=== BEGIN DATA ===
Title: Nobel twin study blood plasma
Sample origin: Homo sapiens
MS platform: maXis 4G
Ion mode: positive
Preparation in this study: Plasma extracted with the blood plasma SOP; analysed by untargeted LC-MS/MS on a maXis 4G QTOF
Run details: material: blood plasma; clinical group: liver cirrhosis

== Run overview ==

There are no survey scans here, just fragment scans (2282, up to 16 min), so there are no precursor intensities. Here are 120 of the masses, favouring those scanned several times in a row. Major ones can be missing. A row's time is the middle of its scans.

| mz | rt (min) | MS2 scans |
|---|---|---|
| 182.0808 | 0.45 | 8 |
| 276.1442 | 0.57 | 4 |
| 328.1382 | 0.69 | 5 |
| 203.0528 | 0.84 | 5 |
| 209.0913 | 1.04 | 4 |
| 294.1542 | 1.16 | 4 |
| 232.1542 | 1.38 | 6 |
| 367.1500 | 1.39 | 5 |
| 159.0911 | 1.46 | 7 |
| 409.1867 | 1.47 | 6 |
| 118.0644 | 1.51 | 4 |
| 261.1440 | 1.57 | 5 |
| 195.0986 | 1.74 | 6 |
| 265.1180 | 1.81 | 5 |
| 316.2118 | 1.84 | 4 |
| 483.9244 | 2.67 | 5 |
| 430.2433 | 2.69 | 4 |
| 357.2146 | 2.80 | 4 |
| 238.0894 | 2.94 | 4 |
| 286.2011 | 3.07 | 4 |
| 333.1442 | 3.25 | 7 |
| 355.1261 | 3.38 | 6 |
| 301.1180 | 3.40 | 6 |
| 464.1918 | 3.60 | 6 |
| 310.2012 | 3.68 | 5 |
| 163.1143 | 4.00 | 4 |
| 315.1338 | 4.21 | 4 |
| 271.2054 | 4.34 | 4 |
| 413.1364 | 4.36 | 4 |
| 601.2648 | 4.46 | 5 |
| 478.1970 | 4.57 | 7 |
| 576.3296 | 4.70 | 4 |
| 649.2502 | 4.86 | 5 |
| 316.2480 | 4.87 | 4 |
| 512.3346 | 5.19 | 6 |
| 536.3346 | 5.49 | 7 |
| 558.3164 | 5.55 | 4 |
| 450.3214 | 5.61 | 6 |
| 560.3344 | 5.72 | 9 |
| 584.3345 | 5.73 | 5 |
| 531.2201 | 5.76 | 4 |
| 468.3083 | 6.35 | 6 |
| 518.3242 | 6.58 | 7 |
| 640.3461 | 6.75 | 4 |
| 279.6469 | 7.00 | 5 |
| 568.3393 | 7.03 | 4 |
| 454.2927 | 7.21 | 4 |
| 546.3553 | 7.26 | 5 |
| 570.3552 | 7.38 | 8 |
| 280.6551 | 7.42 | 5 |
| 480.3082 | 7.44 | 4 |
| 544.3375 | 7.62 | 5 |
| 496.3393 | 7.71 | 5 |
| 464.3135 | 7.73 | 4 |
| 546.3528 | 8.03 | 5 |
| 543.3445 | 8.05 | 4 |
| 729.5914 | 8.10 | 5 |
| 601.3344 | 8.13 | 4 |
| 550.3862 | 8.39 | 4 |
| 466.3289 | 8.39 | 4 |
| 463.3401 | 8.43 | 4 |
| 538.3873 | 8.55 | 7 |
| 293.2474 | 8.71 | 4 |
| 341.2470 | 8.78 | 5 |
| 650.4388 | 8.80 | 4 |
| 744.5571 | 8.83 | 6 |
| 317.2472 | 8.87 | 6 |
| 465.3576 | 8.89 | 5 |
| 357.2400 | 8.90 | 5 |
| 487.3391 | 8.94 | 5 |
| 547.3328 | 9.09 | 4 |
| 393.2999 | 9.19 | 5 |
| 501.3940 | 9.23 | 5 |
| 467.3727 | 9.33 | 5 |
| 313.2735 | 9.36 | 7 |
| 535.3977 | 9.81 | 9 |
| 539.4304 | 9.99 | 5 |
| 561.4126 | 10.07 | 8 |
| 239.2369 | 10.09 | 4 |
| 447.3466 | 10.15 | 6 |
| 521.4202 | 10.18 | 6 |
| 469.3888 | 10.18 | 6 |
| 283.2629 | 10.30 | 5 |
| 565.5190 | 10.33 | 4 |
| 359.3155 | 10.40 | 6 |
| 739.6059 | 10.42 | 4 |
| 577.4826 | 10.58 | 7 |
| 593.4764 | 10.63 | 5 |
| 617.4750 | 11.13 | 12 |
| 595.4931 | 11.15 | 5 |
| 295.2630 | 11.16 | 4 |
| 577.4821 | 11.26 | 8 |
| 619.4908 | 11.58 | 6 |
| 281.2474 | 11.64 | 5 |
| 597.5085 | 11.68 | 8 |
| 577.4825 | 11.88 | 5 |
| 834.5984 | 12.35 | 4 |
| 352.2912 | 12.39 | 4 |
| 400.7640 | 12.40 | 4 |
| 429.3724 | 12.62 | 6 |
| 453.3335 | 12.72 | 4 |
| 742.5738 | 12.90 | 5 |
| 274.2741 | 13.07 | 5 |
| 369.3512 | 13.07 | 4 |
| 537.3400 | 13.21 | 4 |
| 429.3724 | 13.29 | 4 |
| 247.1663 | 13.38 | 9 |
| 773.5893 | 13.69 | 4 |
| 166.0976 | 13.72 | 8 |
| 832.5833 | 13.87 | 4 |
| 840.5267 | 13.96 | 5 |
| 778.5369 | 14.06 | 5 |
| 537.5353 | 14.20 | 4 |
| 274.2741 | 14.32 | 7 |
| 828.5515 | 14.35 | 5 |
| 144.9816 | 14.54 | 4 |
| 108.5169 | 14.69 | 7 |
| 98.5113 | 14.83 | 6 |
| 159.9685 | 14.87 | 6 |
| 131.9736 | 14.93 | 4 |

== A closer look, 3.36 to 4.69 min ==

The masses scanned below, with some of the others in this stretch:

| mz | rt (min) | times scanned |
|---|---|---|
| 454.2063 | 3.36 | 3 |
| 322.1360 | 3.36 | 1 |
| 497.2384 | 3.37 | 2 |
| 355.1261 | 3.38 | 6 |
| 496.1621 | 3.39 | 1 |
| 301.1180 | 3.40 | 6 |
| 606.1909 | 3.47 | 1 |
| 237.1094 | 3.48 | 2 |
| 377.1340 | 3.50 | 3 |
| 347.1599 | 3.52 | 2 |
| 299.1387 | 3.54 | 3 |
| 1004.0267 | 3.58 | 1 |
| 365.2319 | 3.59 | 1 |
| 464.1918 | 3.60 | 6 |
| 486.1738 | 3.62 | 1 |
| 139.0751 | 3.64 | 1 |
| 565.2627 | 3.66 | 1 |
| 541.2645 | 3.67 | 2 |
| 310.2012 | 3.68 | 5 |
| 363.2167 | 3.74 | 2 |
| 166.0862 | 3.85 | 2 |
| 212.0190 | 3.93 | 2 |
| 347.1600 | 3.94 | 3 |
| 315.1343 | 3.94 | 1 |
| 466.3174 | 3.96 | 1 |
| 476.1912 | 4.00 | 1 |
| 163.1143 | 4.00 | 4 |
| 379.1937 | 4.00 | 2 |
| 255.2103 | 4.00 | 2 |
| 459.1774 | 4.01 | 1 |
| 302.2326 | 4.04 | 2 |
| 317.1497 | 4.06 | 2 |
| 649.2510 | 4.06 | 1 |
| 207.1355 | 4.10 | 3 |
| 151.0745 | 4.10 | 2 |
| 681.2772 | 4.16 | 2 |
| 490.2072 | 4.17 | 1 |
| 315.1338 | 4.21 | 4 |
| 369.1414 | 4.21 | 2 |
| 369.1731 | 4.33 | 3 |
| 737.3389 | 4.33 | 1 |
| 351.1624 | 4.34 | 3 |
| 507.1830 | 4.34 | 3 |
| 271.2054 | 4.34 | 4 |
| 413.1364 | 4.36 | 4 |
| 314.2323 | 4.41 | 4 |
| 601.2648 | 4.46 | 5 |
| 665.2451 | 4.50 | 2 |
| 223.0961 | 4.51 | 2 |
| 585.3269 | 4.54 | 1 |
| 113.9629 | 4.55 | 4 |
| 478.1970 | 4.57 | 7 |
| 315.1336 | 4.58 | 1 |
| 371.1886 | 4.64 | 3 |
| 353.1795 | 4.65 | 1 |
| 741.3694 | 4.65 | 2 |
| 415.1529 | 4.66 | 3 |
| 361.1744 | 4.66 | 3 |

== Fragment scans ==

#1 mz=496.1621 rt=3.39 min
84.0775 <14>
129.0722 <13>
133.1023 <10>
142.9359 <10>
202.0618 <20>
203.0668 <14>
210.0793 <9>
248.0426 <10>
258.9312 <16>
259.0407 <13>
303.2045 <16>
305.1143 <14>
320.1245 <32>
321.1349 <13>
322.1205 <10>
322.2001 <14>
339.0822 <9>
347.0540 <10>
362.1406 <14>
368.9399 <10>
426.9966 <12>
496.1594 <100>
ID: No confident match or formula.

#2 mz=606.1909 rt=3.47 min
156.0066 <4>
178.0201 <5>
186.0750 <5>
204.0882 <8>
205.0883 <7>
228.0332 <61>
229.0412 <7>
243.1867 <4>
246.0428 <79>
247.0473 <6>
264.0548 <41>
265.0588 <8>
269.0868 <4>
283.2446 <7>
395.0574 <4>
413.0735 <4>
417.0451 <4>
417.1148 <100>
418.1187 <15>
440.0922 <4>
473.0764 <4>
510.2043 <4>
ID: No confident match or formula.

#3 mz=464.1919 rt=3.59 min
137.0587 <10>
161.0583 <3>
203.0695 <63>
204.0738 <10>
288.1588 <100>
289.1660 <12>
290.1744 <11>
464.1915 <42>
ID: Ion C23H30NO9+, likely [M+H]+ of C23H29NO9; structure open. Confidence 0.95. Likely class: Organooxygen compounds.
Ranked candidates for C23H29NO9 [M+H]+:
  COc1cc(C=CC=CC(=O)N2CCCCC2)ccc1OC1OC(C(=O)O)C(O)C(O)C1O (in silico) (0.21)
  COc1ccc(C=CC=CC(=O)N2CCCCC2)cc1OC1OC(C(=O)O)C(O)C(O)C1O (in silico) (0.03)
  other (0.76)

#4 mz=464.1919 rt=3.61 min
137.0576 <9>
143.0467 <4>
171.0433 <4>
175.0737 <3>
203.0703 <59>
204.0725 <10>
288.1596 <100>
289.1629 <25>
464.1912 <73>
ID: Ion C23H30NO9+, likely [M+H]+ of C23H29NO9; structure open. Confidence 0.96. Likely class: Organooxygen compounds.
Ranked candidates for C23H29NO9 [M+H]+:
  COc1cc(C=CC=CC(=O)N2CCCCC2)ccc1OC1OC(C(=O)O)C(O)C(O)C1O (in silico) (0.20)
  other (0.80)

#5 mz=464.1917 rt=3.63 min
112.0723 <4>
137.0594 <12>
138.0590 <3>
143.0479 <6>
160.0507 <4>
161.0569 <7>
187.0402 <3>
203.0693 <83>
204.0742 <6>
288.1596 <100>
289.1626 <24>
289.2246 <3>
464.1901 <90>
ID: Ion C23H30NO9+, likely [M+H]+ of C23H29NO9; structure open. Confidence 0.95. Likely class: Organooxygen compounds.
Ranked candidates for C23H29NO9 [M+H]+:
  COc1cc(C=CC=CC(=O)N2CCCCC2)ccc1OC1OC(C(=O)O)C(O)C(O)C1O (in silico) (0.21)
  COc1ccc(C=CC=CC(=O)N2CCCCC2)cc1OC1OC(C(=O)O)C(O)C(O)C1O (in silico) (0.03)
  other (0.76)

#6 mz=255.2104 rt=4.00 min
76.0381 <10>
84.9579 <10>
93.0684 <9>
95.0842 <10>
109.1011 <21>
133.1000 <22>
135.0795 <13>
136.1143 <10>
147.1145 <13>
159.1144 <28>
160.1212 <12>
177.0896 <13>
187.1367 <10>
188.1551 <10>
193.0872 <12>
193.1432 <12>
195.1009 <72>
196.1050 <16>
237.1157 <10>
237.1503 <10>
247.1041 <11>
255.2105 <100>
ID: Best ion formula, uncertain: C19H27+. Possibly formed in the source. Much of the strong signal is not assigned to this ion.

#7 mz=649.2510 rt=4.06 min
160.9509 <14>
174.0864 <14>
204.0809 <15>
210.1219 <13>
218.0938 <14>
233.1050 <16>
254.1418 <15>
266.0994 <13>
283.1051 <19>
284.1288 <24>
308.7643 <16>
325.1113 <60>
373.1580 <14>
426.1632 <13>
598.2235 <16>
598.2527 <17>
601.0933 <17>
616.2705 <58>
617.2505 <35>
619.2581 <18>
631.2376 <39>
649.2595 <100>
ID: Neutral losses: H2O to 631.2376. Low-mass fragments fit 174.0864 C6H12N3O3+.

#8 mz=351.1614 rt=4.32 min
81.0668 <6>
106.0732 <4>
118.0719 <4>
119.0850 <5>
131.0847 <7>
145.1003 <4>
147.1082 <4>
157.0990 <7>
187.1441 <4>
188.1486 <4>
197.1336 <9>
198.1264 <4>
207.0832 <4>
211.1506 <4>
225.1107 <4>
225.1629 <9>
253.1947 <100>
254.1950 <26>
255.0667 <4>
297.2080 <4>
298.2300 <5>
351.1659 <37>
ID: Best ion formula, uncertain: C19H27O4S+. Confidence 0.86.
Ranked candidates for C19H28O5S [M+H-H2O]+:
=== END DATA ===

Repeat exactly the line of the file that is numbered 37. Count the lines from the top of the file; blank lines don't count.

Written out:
| 315.1338 | 4.21 | 4 |